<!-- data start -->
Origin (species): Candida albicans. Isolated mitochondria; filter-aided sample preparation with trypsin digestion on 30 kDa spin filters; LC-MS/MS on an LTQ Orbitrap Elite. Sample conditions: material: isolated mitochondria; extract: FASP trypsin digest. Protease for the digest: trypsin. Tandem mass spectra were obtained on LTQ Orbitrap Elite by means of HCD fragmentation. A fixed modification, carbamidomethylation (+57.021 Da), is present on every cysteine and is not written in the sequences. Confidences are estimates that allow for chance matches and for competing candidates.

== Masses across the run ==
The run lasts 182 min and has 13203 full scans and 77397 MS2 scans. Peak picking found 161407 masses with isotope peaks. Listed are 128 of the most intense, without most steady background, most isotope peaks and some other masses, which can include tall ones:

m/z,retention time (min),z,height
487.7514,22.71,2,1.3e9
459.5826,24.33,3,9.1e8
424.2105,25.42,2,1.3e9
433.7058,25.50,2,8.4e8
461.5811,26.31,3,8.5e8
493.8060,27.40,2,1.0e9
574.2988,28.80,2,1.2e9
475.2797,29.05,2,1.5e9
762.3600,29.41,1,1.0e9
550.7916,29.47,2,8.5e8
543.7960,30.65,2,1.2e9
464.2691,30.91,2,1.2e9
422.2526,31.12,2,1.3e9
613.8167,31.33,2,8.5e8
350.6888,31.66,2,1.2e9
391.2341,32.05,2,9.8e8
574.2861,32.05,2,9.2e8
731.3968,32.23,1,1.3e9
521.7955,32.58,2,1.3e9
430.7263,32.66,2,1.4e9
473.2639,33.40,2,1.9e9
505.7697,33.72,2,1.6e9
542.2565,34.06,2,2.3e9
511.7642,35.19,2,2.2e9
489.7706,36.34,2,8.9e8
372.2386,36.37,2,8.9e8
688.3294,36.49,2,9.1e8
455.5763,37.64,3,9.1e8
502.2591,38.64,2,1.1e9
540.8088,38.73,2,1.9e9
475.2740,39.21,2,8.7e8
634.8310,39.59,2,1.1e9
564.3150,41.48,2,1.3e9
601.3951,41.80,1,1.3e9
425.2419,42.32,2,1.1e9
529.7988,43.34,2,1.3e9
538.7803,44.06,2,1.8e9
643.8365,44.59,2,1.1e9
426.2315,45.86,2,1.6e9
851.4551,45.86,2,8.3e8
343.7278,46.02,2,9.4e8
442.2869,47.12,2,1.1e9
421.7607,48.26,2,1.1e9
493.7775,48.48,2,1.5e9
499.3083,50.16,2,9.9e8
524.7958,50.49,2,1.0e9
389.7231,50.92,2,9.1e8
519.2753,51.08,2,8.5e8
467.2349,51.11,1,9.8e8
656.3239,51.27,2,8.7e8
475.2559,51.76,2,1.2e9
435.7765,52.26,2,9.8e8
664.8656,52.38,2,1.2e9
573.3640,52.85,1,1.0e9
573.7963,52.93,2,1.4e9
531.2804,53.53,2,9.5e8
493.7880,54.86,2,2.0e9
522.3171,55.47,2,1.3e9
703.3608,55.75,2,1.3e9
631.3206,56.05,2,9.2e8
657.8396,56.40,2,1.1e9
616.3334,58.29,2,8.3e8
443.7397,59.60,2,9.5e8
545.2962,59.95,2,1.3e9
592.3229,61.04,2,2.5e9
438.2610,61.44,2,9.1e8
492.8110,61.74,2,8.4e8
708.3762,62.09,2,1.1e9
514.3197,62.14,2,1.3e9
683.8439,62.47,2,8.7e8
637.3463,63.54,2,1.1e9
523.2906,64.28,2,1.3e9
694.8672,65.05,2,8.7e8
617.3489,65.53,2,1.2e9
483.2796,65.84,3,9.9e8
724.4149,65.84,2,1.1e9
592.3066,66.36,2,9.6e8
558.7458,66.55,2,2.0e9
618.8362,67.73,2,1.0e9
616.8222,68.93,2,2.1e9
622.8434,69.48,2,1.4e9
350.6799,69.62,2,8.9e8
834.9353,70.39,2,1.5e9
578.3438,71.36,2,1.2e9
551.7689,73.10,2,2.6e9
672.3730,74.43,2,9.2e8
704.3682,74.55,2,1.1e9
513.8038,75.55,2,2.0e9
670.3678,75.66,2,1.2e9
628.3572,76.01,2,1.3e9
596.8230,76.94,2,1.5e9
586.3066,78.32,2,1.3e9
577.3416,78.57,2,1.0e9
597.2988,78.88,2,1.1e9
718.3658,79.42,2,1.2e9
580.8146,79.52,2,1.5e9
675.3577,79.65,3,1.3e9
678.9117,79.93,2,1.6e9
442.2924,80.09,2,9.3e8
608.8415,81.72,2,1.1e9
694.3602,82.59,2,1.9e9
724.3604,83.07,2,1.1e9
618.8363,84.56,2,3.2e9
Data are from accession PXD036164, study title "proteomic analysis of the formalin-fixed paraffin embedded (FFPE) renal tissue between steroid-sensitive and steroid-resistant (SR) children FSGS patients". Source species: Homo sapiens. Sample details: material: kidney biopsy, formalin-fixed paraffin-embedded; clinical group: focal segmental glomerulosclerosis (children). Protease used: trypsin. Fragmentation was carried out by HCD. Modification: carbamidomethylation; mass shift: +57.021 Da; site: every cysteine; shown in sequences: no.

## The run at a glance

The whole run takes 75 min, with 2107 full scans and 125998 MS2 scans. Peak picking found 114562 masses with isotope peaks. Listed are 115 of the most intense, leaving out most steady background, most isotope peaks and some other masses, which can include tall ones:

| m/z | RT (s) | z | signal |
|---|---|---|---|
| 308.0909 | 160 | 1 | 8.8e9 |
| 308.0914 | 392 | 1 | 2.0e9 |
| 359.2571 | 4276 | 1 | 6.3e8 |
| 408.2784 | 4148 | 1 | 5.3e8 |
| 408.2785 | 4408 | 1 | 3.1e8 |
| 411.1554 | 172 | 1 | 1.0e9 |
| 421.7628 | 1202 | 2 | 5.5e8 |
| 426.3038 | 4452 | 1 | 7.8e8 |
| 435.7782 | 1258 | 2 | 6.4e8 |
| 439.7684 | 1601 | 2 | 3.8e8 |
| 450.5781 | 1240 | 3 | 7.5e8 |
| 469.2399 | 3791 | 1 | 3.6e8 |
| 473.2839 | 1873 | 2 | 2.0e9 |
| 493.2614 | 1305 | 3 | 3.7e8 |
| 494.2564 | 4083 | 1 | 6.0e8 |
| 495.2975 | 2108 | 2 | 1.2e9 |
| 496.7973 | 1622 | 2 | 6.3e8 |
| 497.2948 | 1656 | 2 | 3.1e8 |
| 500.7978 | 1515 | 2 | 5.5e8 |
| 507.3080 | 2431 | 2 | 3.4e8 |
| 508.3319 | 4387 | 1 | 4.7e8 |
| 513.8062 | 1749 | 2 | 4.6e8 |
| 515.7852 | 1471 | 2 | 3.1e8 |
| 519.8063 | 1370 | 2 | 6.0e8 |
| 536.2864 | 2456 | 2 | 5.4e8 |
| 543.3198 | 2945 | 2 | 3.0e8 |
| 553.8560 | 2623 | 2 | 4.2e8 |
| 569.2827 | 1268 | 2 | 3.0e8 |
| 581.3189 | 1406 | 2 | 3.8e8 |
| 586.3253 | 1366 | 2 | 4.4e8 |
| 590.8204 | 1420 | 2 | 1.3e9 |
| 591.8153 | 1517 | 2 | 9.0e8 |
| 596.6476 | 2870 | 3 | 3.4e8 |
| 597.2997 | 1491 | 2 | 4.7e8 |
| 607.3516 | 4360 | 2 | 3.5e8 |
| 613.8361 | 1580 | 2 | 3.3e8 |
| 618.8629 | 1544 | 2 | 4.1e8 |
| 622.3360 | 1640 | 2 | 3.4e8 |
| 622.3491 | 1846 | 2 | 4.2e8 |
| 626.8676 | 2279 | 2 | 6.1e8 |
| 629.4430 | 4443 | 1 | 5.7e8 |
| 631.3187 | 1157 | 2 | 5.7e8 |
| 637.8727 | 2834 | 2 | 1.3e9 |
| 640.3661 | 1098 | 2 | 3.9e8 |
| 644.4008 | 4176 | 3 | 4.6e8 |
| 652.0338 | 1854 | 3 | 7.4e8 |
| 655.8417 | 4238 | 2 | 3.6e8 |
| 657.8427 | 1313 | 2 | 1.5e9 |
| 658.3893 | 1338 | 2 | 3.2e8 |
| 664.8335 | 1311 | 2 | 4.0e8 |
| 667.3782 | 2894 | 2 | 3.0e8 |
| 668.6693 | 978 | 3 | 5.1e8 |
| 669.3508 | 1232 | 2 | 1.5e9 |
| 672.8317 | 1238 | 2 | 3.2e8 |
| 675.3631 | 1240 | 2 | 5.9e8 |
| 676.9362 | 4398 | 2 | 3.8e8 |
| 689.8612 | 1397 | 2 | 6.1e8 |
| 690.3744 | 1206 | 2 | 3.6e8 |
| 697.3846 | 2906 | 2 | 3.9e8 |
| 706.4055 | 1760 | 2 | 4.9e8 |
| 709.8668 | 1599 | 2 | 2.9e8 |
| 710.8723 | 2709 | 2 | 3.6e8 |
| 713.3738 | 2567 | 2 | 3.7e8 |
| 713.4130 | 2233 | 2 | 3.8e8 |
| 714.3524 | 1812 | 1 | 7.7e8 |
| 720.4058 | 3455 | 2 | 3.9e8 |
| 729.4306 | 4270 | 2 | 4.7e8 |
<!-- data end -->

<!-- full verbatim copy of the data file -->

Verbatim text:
Origin (species): Candida albicans. Isolated mitochondria; filter-aided sample preparation with trypsin digestion on 30 kDa spin filters; LC-MS/MS on an LTQ Orbitrap Elite. Sample conditions: material: isolated mitochondria; extract: FASP trypsin digest. Protease for the digest: trypsin. Tandem mass spectra were obtained on LTQ Orbitrap Elite by means of HCD fragmentation. A fixed modification, carbamidomethylation (+57.021 Da), is present on every cysteine and is not written in the sequences. Confidences are estimates that allow for chance matches and for competing candidates.

== Masses across the run ==
The run lasts 182 min and has 13203 full scans and 77397 MS2 scans. Peak picking found 161407 masses with isotope peaks. Listed are 128 of the most intense, without most steady background, most isotope peaks and some other masses, which can include tall ones:

m/z,retention time (min),z,height
487.7514,22.71,2,1.3e9
459.5826,24.33,3,9.1e8
424.2105,25.42,2,1.3e9
433.7058,25.50,2,8.4e8
461.5811,26.31,3,8.5e8
493.8060,27.40,2,1.0e9
574.2988,28.80,2,1.2e9
475.2797,29.05,2,1.5e9
762.3600,29.41,1,1.0e9
550.7916,29.47,2,8.5e8
543.7960,30.65,2,1.2e9
464.2691,30.91,2,1.2e9
422.2526,31.12,2,1.3e9
613.8167,31.33,2,8.5e8
350.6888,31.66,2,1.2e9
391.2341,32.05,2,9.8e8
574.2861,32.05,2,9.2e8
731.3968,32.23,1,1.3e9
521.7955,32.58,2,1.3e9
430.7263,32.66,2,1.4e9
473.2639,33.40,2,1.9e9
505.7697,33.72,2,1.6e9
542.2565,34.06,2,2.3e9
511.7642,35.19,2,2.2e9
489.7706,36.34,2,8.9e8
372.2386,36.37,2,8.9e8
688.3294,36.49,2,9.1e8
455.5763,37.64,3,9.1e8
502.2591,38.64,2,1.1e9
540.8088,38.73,2,1.9e9
475.2740,39.21,2,8.7e8
634.8310,39.59,2,1.1e9
564.3150,41.48,2,1.3e9
601.3951,41.80,1,1.3e9
425.2419,42.32,2,1.1e9
529.7988,43.34,2,1.3e9
538.7803,44.06,2,1.8e9
643.8365,44.59,2,1.1e9
426.2315,45.86,2,1.6e9
851.4551,45.86,2,8.3e8
343.7278,46.02,2,9.4e8
442.2869,47.12,2,1.1e9
421.7607,48.26,2,1.1e9
493.7775,48.48,2,1.5e9
499.3083,50.16,2,9.9e8
524.7958,50.49,2,1.0e9
389.7231,50.92,2,9.1e8
519.2753,51.08,2,8.5e8
467.2349,51.11,1,9.8e8
656.3239,51.27,2,8.7e8
475.2559,51.76,2,1.2e9
435.7765,52.26,2,9.8e8
664.8656,52.38,2,1.2e9
573.3640,52.85,1,1.0e9
573.7963,52.93,2,1.4e9
531.2804,53.53,2,9.5e8
493.7880,54.86,2,2.0e9
522.3171,55.47,2,1.3e9
703.3608,55.75,2,1.3e9
631.3206,56.05,2,9.2e8
657.8396,56.40,2,1.1e9
616.3334,58.29,2,8.3e8
443.7397,59.60,2,9.5e8
545.2962,59.95,2,1.3e9
592.3229,61.04,2,2.5e9
438.2610,61.44,2,9.1e8
492.8110,61.74,2,8.4e8
708.3762,62.09,2,1.1e9
514.3197,62.14,2,1.3e9
683.8439,62.47,2,8.7e8
637.3463,63.54,2,1.1e9
523.2906,64.28,2,1.3e9
694.8672,65.05,2,8.7e8
617.3489,65.53,2,1.2e9
483.2796,65.84,3,9.9e8
724.4149,65.84,2,1.1e9
592.3066,66.36,2,9.6e8
558.7458,66.55,2,2.0e9
618.8362,67.73,2,1.0e9
616.8222,68.93,2,2.1e9
622.8434,69.48,2,1.4e9
350.6799,69.62,2,8.9e8
834.9353,70.39,2,1.5e9
578.3438,71.36,2,1.2e9
551.7689,73.10,2,2.6e9
672.3730,74.43,2,9.2e8
704.3682,74.55,2,1.1e9
513.8038,75.55,2,2.0e9
670.3678,75.66,2,1.2e9
628.3572,76.01,2,1.3e9
596.8230,76.94,2,1.5e9
586.3066,78.32,2,1.3e9
577.3416,78.57,2,1.0e9
597.2988,78.88,2,1.1e9
718.3658,79.42,2,1.2e9
580.8146,79.52,2,1.5e9
675.3577,79.65,3,1.3e9
678.9117,79.93,2,1.6e9
442.2924,80.09,2,9.3e8
608.8415,81.72,2,1.1e9
694.3602,82.59,2,1.9e9
724.3604,83.07,2,1.1e9
618.8363,84.56,2,3.2e9
Data are from accession PXD036164, study title "proteomic analysis of the formalin-fixed paraffin embedded (FFPE) renal tissue between steroid-sensitive and steroid-resistant (SR) children FSGS patients". Source species: Homo sapiens. Sample details: material: kidney biopsy, formalin-fixed paraffin-embedded; clinical group: focal segmental glomerulosclerosis (children). Protease used: trypsin. Fragmentation was carried out by HCD. Modification: carbamidomethylation; mass shift: +57.021 Da; site: every cysteine; shown in sequences: no.

## The run at a glance

The whole run takes 75 min, with 2107 full scans and 125998 MS2 scans. Peak picking found 114562 masses with isotope peaks. Listed are 115 of the most intense, leaving out most steady background, most isotope peaks and some other masses, which can include tall ones:

| m/z | RT (s) | z | signal |
|---|---|---|---|
| 308.0909 | 160 | 1 | 8.8e9 |
| 308.0914 | 392 | 1 | 2.0e9 |
| 359.2571 | 4276 | 1 | 6.3e8 |
| 408.2784 | 4148 | 1 | 5.3e8 |
| 408.2785 | 4408 | 1 | 3.1e8 |
| 411.1554 | 172 | 1 | 1.0e9 |
| 421.7628 | 1202 | 2 | 5.5e8 |
| 426.3038 | 4452 | 1 | 7.8e8 |
| 435.7782 | 1258 | 2 | 6.4e8 |
| 439.7684 | 1601 | 2 | 3.8e8 |
| 450.5781 | 1240 | 3 | 7.5e8 |
| 469.2399 | 3791 | 1 | 3.6e8 |
| 473.2839 | 1873 | 2 | 2.0e9 |
| 493.2614 | 1305 | 3 | 3.7e8 |
| 494.2564 | 4083 | 1 | 6.0e8 |
| 495.2975 | 2108 | 2 | 1.2e9 |
| 496.7973 | 1622 | 2 | 6.3e8 |
| 497.2948 | 1656 | 2 | 3.1e8 |
| 500.7978 | 1515 | 2 | 5.5e8 |
| 507.3080 | 2431 | 2 | 3.4e8 |
| 508.3319 | 4387 | 1 | 4.7e8 |
| 513.8062 | 1749 | 2 | 4.6e8 |
| 515.7852 | 1471 | 2 | 3.1e8 |
| 519.8063 | 1370 | 2 | 6.0e8 |
| 536.2864 | 2456 | 2 | 5.4e8 |
| 543.3198 | 2945 | 2 | 3.0e8 |
| 553.8560 | 2623 | 2 | 4.2e8 |
| 569.2827 | 1268 | 2 | 3.0e8 |
| 581.3189 | 1406 | 2 | 3.8e8 |
| 586.3253 | 1366 | 2 | 4.4e8 |
| 590.8204 | 1420 | 2 | 1.3e9 |
| 591.8153 | 1517 | 2 | 9.0e8 |
| 596.6476 | 2870 | 3 | 3.4e8 |
| 597.2997 | 1491 | 2 | 4.7e8 |
| 607.3516 | 4360 | 2 | 3.5e8 |
| 613.8361 | 1580 | 2 | 3.3e8 |
| 618.8629 | 1544 | 2 | 4.1e8 |
| 622.3360 | 1640 | 2 | 3.4e8 |
| 622.3491 | 1846 | 2 | 4.2e8 |
| 626.8676 | 2279 | 2 | 6.1e8 |
| 629.4430 | 4443 | 1 | 5.7e8 |
| 631.3187 | 1157 | 2 | 5.7e8 |
| 637.8727 | 2834 | 2 | 1.3e9 |
| 640.3661 | 1098 | 2 | 3.9e8 |
| 644.4008 | 4176 | 3 | 4.6e8 |
| 652.0338 | 1854 | 3 | 7.4e8 |
| 655.8417 | 4238 | 2 | 3.6e8 |
| 657.8427 | 1313 | 2 | 1.5e9 |
| 658.3893 | 1338 | 2 | 3.2e8 |
| 664.8335 | 1311 | 2 | 4.0e8 |
| 667.3782 | 2894 | 2 | 3.0e8 |
| 668.6693 | 978 | 3 | 5.1e8 |
| 669.3508 | 1232 | 2 | 1.5e9 |
| 672.8317 | 1238 | 2 | 3.2e8 |
| 675.3631 | 1240 | 2 | 5.9e8 |
| 676.9362 | 4398 | 2 | 3.8e8 |
| 689.8612 | 1397 | 2 | 6.1e8 |
| 690.3744 | 1206 | 2 | 3.6e8 |
| 697.3846 | 2906 | 2 | 3.9e8 |
| 706.4055 | 1760 | 2 | 4.9e8 |
| 709.8668 | 1599 | 2 | 2.9e8 |
| 710.8723 | 2709 | 2 | 3.6e8 |
| 713.3738 | 2567 | 2 | 3.7e8 |
| 713.4130 | 2233 | 2 | 3.8e8 |
| 714.3524 | 1812 | 1 | 7.7e8 |
| 720.4058 | 3455 | 2 | 3.9e8 |
| 729.4306 | 4270 | 2 | 4.7e8 |